Water has a number of key roles in Māori culture. Cultivation - mahinga kai, blessings, drinking, swimming and well being.
Mana whenua partners have identified the following values for their individual and collective sites of significance. These values influence how waterways are seen, treated and restored.
Te Hā o te Ora
The breath of life exists within all of our water ways and some special water ways have an essence within them that gives wairua (spirit) and mauri (life force).
Ngā Mahi a ngā Tūpuna
Mana whenua using fresh and coastal waters for their own purposes such as cultural or spiritual practices, recreation and harvest.
Te Mahi Kai
Places where mana whenua manage and collect food and other resources and uphold tikanga Māori.
Places where particular practices and activities take place. These are often practices that have been used for centuries that require a specific environment.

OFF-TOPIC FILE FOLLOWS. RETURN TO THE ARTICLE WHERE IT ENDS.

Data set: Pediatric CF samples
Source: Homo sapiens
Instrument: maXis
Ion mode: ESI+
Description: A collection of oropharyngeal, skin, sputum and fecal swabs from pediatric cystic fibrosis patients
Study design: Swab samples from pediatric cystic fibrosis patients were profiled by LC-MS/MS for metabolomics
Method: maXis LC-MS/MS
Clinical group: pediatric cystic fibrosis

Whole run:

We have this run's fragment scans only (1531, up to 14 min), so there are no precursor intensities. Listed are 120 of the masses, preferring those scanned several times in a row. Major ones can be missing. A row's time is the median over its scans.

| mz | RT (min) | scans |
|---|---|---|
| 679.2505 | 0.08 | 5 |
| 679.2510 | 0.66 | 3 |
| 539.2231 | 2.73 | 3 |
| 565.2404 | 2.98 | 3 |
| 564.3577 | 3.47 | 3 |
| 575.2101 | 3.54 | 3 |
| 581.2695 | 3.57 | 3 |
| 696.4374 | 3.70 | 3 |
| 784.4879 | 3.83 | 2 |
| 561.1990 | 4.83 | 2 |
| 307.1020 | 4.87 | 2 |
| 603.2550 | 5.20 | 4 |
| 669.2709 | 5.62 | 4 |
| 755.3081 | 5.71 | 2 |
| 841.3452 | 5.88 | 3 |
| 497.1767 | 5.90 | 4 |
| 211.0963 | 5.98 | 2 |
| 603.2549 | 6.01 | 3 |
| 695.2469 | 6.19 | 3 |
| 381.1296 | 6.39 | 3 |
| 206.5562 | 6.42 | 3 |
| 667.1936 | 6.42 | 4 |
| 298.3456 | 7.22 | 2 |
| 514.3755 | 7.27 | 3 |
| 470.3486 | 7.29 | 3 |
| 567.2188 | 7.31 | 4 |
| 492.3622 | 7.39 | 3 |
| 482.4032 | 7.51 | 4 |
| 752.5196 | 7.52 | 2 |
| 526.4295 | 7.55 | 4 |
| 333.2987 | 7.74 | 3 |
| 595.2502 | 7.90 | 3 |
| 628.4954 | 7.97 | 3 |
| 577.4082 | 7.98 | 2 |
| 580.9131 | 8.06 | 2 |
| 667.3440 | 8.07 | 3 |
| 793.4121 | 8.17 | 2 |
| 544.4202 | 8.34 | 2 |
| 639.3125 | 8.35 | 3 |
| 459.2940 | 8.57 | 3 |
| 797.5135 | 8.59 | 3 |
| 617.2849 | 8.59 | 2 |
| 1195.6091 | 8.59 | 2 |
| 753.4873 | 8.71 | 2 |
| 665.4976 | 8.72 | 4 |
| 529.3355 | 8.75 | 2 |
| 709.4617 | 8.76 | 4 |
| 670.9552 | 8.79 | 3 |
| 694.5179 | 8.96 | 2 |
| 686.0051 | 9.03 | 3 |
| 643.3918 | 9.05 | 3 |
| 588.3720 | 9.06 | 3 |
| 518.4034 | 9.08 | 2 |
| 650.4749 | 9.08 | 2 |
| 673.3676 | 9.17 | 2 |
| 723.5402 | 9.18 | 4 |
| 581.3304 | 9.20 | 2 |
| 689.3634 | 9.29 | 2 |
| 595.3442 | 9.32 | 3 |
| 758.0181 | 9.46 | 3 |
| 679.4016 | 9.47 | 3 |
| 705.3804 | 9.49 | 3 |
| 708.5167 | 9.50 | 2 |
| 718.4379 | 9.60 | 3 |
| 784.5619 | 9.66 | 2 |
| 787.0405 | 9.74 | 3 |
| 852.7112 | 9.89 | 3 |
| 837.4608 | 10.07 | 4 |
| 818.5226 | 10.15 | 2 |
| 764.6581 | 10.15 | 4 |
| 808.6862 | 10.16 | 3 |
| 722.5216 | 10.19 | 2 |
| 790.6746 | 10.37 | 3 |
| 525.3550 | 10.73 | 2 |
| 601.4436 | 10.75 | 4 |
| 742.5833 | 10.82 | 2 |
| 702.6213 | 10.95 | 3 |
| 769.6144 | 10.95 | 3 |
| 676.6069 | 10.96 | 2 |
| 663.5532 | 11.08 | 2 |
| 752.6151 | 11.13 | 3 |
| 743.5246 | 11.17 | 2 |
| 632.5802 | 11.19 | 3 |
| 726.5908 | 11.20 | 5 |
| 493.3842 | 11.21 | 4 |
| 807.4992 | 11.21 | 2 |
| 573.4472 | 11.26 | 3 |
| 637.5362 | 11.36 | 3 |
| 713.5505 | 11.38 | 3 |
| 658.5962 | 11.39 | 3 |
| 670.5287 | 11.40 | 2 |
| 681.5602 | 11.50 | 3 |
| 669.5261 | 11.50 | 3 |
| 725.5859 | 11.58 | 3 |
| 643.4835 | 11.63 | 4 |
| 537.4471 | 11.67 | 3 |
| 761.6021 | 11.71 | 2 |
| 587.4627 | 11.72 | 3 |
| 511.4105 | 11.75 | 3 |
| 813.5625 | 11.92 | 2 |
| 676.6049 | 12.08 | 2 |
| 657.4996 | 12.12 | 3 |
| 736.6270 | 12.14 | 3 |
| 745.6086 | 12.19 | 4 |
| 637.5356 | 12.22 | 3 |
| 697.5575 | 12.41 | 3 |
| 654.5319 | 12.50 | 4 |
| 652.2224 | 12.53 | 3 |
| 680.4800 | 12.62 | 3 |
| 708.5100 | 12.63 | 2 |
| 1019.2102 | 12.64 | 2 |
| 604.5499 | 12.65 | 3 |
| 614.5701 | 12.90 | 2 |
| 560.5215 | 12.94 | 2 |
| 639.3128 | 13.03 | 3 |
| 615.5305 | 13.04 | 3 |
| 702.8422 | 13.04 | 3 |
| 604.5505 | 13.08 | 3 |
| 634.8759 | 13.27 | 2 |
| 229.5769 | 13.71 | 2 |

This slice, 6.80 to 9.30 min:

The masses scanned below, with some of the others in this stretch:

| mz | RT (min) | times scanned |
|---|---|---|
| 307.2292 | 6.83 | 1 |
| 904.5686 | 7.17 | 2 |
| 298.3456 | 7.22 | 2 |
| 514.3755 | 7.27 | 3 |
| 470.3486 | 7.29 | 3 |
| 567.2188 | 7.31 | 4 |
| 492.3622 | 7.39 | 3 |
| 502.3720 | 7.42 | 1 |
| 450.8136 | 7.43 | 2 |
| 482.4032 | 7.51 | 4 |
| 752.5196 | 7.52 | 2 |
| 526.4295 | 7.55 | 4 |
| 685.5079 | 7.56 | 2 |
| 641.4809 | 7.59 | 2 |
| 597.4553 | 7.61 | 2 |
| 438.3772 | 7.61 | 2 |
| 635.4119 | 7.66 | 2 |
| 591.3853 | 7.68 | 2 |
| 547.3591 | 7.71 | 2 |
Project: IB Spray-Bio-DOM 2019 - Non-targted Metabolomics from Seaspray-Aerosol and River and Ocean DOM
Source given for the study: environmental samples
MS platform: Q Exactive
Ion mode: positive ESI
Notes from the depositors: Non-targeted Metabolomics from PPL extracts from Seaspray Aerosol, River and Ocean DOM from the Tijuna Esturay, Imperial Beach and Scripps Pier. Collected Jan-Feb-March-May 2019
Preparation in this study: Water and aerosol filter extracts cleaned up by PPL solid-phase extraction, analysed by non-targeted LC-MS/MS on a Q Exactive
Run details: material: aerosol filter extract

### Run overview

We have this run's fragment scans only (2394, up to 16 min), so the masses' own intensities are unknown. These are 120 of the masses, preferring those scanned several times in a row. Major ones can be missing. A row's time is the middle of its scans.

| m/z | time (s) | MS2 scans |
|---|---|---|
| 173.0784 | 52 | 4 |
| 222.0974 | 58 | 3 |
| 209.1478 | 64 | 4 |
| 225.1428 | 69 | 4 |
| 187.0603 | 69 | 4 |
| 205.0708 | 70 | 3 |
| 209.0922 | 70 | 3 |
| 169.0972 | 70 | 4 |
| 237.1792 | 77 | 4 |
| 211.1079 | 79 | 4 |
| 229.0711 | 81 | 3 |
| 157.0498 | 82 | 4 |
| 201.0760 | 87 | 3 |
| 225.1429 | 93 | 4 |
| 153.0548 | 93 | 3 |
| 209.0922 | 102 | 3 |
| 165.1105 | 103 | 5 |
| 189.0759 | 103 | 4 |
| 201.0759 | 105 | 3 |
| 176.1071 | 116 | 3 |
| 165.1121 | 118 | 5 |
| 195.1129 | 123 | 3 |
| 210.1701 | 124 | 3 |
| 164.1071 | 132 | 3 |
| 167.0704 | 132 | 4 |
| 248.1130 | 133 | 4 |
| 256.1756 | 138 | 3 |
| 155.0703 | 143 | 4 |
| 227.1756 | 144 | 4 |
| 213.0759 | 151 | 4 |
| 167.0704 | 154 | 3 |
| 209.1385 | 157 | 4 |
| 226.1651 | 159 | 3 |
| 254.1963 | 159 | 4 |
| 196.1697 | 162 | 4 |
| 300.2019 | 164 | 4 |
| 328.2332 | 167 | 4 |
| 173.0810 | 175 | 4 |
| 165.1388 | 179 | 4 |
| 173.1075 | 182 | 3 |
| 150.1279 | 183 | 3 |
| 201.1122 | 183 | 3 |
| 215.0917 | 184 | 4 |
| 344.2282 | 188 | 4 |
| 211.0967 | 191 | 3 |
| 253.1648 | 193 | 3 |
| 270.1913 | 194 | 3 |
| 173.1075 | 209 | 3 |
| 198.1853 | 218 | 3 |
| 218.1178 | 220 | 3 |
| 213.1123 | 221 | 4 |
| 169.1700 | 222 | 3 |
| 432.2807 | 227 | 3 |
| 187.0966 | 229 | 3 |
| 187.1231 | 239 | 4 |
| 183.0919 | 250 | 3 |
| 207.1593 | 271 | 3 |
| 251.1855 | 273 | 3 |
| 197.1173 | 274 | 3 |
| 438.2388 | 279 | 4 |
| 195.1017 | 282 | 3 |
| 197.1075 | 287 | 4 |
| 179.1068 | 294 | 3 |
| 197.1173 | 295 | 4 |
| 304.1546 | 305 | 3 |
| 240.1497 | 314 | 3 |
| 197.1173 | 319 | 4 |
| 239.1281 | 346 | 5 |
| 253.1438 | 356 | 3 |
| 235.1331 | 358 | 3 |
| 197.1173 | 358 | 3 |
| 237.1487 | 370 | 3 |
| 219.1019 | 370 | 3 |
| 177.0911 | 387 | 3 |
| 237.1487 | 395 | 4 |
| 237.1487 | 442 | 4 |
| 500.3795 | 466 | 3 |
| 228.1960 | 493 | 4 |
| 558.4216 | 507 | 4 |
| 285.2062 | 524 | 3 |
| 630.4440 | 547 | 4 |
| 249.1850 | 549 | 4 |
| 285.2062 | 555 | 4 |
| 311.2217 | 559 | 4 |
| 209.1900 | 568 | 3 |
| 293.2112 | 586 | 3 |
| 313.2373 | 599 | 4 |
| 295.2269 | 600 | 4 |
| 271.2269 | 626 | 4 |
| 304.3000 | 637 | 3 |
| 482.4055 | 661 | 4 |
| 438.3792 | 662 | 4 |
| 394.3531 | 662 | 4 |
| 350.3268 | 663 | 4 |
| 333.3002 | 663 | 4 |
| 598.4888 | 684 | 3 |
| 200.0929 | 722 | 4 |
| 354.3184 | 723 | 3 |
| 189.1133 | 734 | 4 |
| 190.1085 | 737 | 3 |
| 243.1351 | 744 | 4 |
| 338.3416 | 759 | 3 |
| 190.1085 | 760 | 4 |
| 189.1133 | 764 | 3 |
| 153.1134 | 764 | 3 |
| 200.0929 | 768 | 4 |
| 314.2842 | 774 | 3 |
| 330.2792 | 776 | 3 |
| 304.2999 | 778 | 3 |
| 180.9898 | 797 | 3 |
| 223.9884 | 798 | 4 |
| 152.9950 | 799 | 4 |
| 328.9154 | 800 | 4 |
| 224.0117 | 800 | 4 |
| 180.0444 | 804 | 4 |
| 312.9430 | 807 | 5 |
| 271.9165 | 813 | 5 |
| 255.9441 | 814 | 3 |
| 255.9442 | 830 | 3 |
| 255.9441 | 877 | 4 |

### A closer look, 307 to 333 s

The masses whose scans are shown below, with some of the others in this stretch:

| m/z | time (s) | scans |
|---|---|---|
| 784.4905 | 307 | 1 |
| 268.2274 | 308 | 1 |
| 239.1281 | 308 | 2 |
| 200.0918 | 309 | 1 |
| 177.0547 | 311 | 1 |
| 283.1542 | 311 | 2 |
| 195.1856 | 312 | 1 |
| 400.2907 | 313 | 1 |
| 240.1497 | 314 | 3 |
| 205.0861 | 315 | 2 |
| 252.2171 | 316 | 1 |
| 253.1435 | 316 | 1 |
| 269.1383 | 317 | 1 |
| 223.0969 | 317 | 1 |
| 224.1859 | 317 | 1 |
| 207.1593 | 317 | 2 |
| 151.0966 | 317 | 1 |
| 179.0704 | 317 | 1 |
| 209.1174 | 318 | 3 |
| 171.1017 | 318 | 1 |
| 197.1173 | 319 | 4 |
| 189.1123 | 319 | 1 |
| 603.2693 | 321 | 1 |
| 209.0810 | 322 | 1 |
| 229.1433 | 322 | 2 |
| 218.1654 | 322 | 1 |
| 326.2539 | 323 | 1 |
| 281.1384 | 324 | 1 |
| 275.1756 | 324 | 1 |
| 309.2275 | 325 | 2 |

Te Mana o te Tangata
Many water bodies are recognised as being of valuable to not only those that hold rangatiratanga of the water body but also to those around that area who interact and rely on it.
Te Manawaroa o te Wai
Some waterways have been badly polluted over a long period of time. Often, these water bodies are seen as being resilient in a way that other waterways aren’t.
Te Mana o te Wai
Some water bodies are inherently connected to our identity and the mana of the area.
Places of learning, where local knowledge and histories are etched in the landscape.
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